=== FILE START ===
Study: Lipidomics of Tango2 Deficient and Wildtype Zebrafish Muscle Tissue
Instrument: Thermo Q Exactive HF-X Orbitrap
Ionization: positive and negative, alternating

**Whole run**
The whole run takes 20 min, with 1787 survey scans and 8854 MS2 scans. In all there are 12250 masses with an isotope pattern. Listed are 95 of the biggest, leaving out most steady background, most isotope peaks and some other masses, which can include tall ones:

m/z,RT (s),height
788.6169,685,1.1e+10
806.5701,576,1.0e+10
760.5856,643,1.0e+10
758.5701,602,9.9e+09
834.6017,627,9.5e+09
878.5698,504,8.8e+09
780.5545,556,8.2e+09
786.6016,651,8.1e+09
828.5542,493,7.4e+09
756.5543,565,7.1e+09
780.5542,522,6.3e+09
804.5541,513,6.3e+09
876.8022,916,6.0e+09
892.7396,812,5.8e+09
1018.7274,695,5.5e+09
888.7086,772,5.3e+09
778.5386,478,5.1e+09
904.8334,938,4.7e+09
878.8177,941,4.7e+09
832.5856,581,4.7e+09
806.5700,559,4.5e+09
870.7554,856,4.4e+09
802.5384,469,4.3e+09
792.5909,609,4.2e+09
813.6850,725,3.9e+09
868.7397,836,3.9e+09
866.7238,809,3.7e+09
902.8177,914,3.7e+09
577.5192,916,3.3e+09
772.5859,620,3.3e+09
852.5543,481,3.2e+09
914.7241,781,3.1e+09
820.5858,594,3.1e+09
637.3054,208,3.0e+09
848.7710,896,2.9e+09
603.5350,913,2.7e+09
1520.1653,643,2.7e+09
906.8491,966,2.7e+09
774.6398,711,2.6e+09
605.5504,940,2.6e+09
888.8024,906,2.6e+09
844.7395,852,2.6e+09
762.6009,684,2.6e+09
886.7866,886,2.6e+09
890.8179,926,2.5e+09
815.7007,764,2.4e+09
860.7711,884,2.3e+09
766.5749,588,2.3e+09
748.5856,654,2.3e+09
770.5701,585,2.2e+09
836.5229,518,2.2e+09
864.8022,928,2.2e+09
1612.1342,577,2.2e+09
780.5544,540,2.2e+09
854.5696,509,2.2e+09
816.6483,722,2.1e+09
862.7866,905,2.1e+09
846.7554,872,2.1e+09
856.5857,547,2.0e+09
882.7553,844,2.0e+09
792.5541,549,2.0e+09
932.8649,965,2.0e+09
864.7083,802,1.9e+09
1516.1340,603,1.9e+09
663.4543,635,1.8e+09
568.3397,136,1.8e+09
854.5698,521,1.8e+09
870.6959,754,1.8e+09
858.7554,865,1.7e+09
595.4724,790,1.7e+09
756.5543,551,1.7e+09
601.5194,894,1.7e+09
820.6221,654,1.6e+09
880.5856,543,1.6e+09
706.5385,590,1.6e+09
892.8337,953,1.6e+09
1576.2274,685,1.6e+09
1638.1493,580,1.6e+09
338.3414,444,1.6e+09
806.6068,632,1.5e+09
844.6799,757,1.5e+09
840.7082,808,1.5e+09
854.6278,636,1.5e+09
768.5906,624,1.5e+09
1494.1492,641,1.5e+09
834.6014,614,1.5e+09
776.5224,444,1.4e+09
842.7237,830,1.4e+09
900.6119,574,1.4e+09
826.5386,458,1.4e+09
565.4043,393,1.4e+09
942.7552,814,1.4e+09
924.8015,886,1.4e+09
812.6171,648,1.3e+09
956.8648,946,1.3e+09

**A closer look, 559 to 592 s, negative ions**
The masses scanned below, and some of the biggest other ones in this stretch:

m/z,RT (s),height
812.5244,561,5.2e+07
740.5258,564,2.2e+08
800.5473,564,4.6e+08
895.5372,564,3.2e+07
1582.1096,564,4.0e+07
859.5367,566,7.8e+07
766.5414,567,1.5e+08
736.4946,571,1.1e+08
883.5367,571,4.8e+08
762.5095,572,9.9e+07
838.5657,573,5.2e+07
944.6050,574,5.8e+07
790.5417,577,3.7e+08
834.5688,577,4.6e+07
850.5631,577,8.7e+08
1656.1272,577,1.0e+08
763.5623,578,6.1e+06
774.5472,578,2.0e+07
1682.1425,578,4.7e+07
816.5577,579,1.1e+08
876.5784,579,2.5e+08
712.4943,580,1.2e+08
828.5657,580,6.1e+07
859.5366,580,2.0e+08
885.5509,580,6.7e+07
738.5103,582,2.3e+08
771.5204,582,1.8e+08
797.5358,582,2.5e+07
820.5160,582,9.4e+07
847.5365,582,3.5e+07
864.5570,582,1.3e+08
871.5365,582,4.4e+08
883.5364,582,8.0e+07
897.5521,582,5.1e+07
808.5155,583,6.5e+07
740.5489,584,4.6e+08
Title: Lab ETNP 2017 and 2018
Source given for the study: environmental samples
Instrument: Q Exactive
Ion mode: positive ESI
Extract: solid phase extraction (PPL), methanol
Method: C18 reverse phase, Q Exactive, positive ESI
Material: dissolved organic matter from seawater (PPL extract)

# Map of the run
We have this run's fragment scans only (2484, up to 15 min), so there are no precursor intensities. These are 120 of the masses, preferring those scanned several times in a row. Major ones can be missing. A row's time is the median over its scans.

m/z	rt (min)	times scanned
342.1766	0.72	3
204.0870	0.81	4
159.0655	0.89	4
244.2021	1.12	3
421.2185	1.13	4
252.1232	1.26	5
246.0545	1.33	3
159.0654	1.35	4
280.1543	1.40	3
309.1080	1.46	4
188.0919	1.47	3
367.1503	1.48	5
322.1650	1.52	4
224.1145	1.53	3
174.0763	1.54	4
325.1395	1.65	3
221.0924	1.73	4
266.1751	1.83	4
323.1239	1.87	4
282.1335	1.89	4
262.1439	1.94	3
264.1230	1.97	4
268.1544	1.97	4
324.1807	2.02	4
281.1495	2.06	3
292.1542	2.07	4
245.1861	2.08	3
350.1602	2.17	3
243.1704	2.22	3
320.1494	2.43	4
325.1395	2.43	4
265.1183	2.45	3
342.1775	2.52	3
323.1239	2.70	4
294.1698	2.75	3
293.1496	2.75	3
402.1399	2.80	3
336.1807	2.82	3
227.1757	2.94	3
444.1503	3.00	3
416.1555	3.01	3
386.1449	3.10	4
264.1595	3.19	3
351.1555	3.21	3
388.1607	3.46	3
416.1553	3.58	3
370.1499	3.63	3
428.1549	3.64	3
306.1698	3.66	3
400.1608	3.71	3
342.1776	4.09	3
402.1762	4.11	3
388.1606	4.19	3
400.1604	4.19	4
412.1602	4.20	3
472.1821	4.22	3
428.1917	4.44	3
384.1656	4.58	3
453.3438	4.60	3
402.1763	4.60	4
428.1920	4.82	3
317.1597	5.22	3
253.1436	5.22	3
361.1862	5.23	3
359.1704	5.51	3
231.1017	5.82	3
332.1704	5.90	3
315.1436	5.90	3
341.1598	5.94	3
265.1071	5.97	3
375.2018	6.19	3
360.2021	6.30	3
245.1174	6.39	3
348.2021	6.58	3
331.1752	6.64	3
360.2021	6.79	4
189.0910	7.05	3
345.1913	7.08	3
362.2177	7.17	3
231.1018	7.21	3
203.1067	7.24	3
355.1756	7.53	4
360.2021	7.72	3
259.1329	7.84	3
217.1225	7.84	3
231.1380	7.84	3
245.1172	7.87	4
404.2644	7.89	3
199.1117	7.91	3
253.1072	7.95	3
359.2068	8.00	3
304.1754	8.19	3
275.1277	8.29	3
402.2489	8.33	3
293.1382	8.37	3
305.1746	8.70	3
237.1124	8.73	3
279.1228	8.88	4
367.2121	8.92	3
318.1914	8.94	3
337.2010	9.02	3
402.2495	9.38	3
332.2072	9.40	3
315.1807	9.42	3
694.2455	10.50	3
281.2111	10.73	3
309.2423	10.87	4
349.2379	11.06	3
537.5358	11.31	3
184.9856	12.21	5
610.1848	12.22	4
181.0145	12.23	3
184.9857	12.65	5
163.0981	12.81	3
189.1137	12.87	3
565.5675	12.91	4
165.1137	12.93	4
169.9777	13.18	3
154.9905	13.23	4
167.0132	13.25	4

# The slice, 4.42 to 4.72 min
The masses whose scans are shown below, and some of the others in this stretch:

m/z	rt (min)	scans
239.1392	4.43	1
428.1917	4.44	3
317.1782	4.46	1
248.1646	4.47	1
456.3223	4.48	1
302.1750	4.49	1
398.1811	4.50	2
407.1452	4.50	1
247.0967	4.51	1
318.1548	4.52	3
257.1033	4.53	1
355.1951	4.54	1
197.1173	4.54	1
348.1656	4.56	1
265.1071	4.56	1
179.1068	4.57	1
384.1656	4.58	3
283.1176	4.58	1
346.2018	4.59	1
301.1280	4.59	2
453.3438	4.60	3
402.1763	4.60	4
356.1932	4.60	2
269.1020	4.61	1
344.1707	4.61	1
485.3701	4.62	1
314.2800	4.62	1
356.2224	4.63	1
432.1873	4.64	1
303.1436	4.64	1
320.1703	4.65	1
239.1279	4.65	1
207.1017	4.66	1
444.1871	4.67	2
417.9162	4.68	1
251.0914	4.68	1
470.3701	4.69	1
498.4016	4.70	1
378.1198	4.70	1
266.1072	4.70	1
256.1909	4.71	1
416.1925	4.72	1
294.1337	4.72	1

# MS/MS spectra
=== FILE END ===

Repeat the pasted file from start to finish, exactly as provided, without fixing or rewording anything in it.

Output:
Study: Lipidomics of Tango2 Deficient and Wildtype Zebrafish Muscle Tissue
Instrument: Thermo Q Exactive HF-X Orbitrap
Ionization: positive and negative, alternating

**Whole run**
The whole run takes 20 min, with 1787 survey scans and 8854 MS2 scans. In all there are 12250 masses with an isotope pattern. Listed are 95 of the biggest, leaving out most steady background, most isotope peaks and some other masses, which can include tall ones:

m/z,RT (s),height
788.6169,685,1.1e+10
806.5701,576,1.0e+10
760.5856,643,1.0e+10
758.5701,602,9.9e+09
834.6017,627,9.5e+09
878.5698,504,8.8e+09
780.5545,556,8.2e+09
786.6016,651,8.1e+09
828.5542,493,7.4e+09
756.5543,565,7.1e+09
780.5542,522,6.3e+09
804.5541,513,6.3e+09
876.8022,916,6.0e+09
892.7396,812,5.8e+09
1018.7274,695,5.5e+09
888.7086,772,5.3e+09
778.5386,478,5.1e+09
904.8334,938,4.7e+09
878.8177,941,4.7e+09
832.5856,581,4.7e+09
806.5700,559,4.5e+09
870.7554,856,4.4e+09
802.5384,469,4.3e+09
792.5909,609,4.2e+09
813.6850,725,3.9e+09
868.7397,836,3.9e+09
866.7238,809,3.7e+09
902.8177,914,3.7e+09
577.5192,916,3.3e+09
772.5859,620,3.3e+09
852.5543,481,3.2e+09
914.7241,781,3.1e+09
820.5858,594,3.1e+09
637.3054,208,3.0e+09
848.7710,896,2.9e+09
603.5350,913,2.7e+09
1520.1653,643,2.7e+09
906.8491,966,2.7e+09
774.6398,711,2.6e+09
605.5504,940,2.6e+09
888.8024,906,2.6e+09
844.7395,852,2.6e+09
762.6009,684,2.6e+09
886.7866,886,2.6e+09
890.8179,926,2.5e+09
815.7007,764,2.4e+09
860.7711,884,2.3e+09
766.5749,588,2.3e+09
748.5856,654,2.3e+09
770.5701,585,2.2e+09
836.5229,518,2.2e+09
864.8022,928,2.2e+09
1612.1342,577,2.2e+09
780.5544,540,2.2e+09
854.5696,509,2.2e+09
816.6483,722,2.1e+09
862.7866,905,2.1e+09
846.7554,872,2.1e+09
856.5857,547,2.0e+09
882.7553,844,2.0e+09
792.5541,549,2.0e+09
932.8649,965,2.0e+09
864.7083,802,1.9e+09
1516.1340,603,1.9e+09
663.4543,635,1.8e+09
568.3397,136,1.8e+09
854.5698,521,1.8e+09
870.6959,754,1.8e+09
858.7554,865,1.7e+09
595.4724,790,1.7e+09
756.5543,551,1.7e+09
601.5194,894,1.7e+09
820.6221,654,1.6e+09
880.5856,543,1.6e+09
706.5385,590,1.6e+09
892.8337,953,1.6e+09
1576.2274,685,1.6e+09
1638.1493,580,1.6e+09
338.3414,444,1.6e+09
806.6068,632,1.5e+09
844.6799,757,1.5e+09
840.7082,808,1.5e+09
854.6278,636,1.5e+09
768.5906,624,1.5e+09
1494.1492,641,1.5e+09
834.6014,614,1.5e+09
776.5224,444,1.4e+09
842.7237,830,1.4e+09
900.6119,574,1.4e+09
826.5386,458,1.4e+09
565.4043,393,1.4e+09
942.7552,814,1.4e+09
924.8015,886,1.4e+09
812.6171,648,1.3e+09
956.8648,946,1.3e+09

**A closer look, 559 to 592 s, negative ions**
The masses scanned below, and some of the biggest other ones in this stretch:

m/z,RT (s),height
812.5244,561,5.2e+07
740.5258,564,2.2e+08
800.5473,564,4.6e+08
895.5372,564,3.2e+07
1582.1096,564,4.0e+07
859.5367,566,7.8e+07
766.5414,567,1.5e+08
736.4946,571,1.1e+08
883.5367,571,4.8e+08
762.5095,572,9.9e+07
838.5657,573,5.2e+07
944.6050,574,5.8e+07
790.5417,577,3.7e+08
834.5688,577,4.6e+07
850.5631,577,8.7e+08
1656.1272,577,1.0e+08
763.5623,578,6.1e+06
774.5472,578,2.0e+07
1682.1425,578,4.7e+07
816.5577,579,1.1e+08
876.5784,579,2.5e+08
712.4943,580,1.2e+08
828.5657,580,6.1e+07
859.5366,580,2.0e+08
885.5509,580,6.7e+07
738.5103,582,2.3e+08
771.5204,582,1.8e+08
797.5358,582,2.5e+07
820.5160,582,9.4e+07
847.5365,582,3.5e+07
864.5570,582,1.3e+08
871.5365,582,4.4e+08
883.5364,582,8.0e+07
897.5521,582,5.1e+07
808.5155,583,6.5e+07
740.5489,584,4.6e+08
Title: Lab ETNP 2017 and 2018
Source given for the study: environmental samples
Instrument: Q Exactive
Ion mode: positive ESI
Extract: solid phase extraction (PPL), methanol
Method: C18 reverse phase, Q Exactive, positive ESI
Material: dissolved organic matter from seawater (PPL extract)

# Map of the run
We have this run's fragment scans only (2484, up to 15 min), so there are no precursor intensities. These are 120 of the masses, preferring those scanned several times in a row. Major ones can be missing. A row's time is the median over its scans.

m/z	rt (min)	times scanned
342.1766	0.72	3
204.0870	0.81	4
159.0655	0.89	4
244.2021	1.12	3
421.2185	1.13	4
252.1232	1.26	5
246.0545	1.33	3
159.0654	1.35	4
280.1543	1.40	3
309.1080	1.46	4
188.0919	1.47	3
367.1503	1.48	5
322.1650	1.52	4
224.1145	1.53	3
174.0763	1.54	4
325.1395	1.65	3
221.0924	1.73	4
266.1751	1.83	4
323.1239	1.87	4
282.1335	1.89	4
262.1439	1.94	3
264.1230	1.97	4
268.1544	1.97	4
324.1807	2.02	4
281.1495	2.06	3
292.1542	2.07	4
245.1861	2.08	3
350.1602	2.17	3
243.1704	2.22	3
320.1494	2.43	4
325.1395	2.43	4
265.1183	2.45	3
342.1775	2.52	3
323.1239	2.70	4
294.1698	2.75	3
293.1496	2.75	3
402.1399	2.80	3
336.1807	2.82	3
227.1757	2.94	3
444.1503	3.00	3
416.1555	3.01	3
386.1449	3.10	4
264.1595	3.19	3
351.1555	3.21	3
388.1607	3.46	3
416.1553	3.58	3
370.1499	3.63	3
428.1549	3.64	3
306.1698	3.66	3
400.1608	3.71	3
342.1776	4.09	3
402.1762	4.11	3
388.1606	4.19	3
400.1604	4.19	4
412.1602	4.20	3
472.1821	4.22	3
428.1917	4.44	3
384.1656	4.58	3
453.3438	4.60	3
402.1763	4.60	4
428.1920	4.82	3
317.1597	5.22	3
253.1436	5.22	3
361.1862	5.23	3
359.1704	5.51	3
231.1017	5.82	3
332.1704	5.90	3
315.1436	5.90	3
341.1598	5.94	3
265.1071	5.97	3
375.2018	6.19	3
360.2021	6.30	3
245.1174	6.39	3
348.2021	6.58	3
331.1752	6.64	3
360.2021	6.79	4
189.0910	7.05	3
345.1913	7.08	3
362.2177	7.17	3
231.1018	7.21	3
203.1067	7.24	3
355.1756	7.53	4
360.2021	7.72	3
259.1329	7.84	3
217.1225	7.84	3
231.1380	7.84	3
245.1172	7.87	4
404.2644	7.89	3
199.1117	7.91	3
253.1072	7.95	3
359.2068	8.00	3
304.1754	8.19	3
275.1277	8.29	3
402.2489	8.33	3
293.1382	8.37	3
305.1746	8.70	3
237.1124	8.73	3
279.1228	8.88	4
367.2121	8.92	3
318.1914	8.94	3
337.2010	9.02	3
402.2495	9.38	3
332.2072	9.40	3
315.1807	9.42	3
694.2455	10.50	3
281.2111	10.73	3
309.2423	10.87	4
349.2379	11.06	3
537.5358	11.31	3
184.9856	12.21	5
610.1848	12.22	4
181.0145	12.23	3
184.9857	12.65	5
163.0981	12.81	3
189.1137	12.87	3
565.5675	12.91	4
165.1137	12.93	4
169.9777	13.18	3
154.9905	13.23	4
167.0132	13.25	4

# The slice, 4.42 to 4.72 min
The masses whose scans are shown below, and some of the others in this stretch:

m/z	rt (min)	scans
239.1392	4.43	1
428.1917	4.44	3
317.1782	4.46	1
248.1646	4.47	1
456.3223	4.48	1
302.1750	4.49	1
398.1811	4.50	2
407.1452	4.50	1
247.0967	4.51	1
318.1548	4.52	3
257.1033	4.53	1
355.1951	4.54	1
197.1173	4.54	1
348.1656	4.56	1
265.1071	4.56	1
179.1068	4.57	1
384.1656	4.58	3
283.1176	4.58	1
346.2018	4.59	1
301.1280	4.59	2
453.3438	4.60	3
402.1763	4.60	4
356.1932	4.60	2
269.1020	4.61	1
344.1707	4.61	1
485.3701	4.62	1
314.2800	4.62	1
356.2224	4.63	1
432.1873	4.64	1
303.1436	4.64	1
320.1703	4.65	1
239.1279	4.65	1
207.1017	4.66	1
444.1871	4.67	2
417.9162	4.68	1
251.0914	4.68	1
470.3701	4.69	1
498.4016	4.70	1
378.1198	4.70	1
266.1072	4.70	1
256.1909	4.71	1
416.1925	4.72	1
294.1337	4.72	1

# MS/MS spectra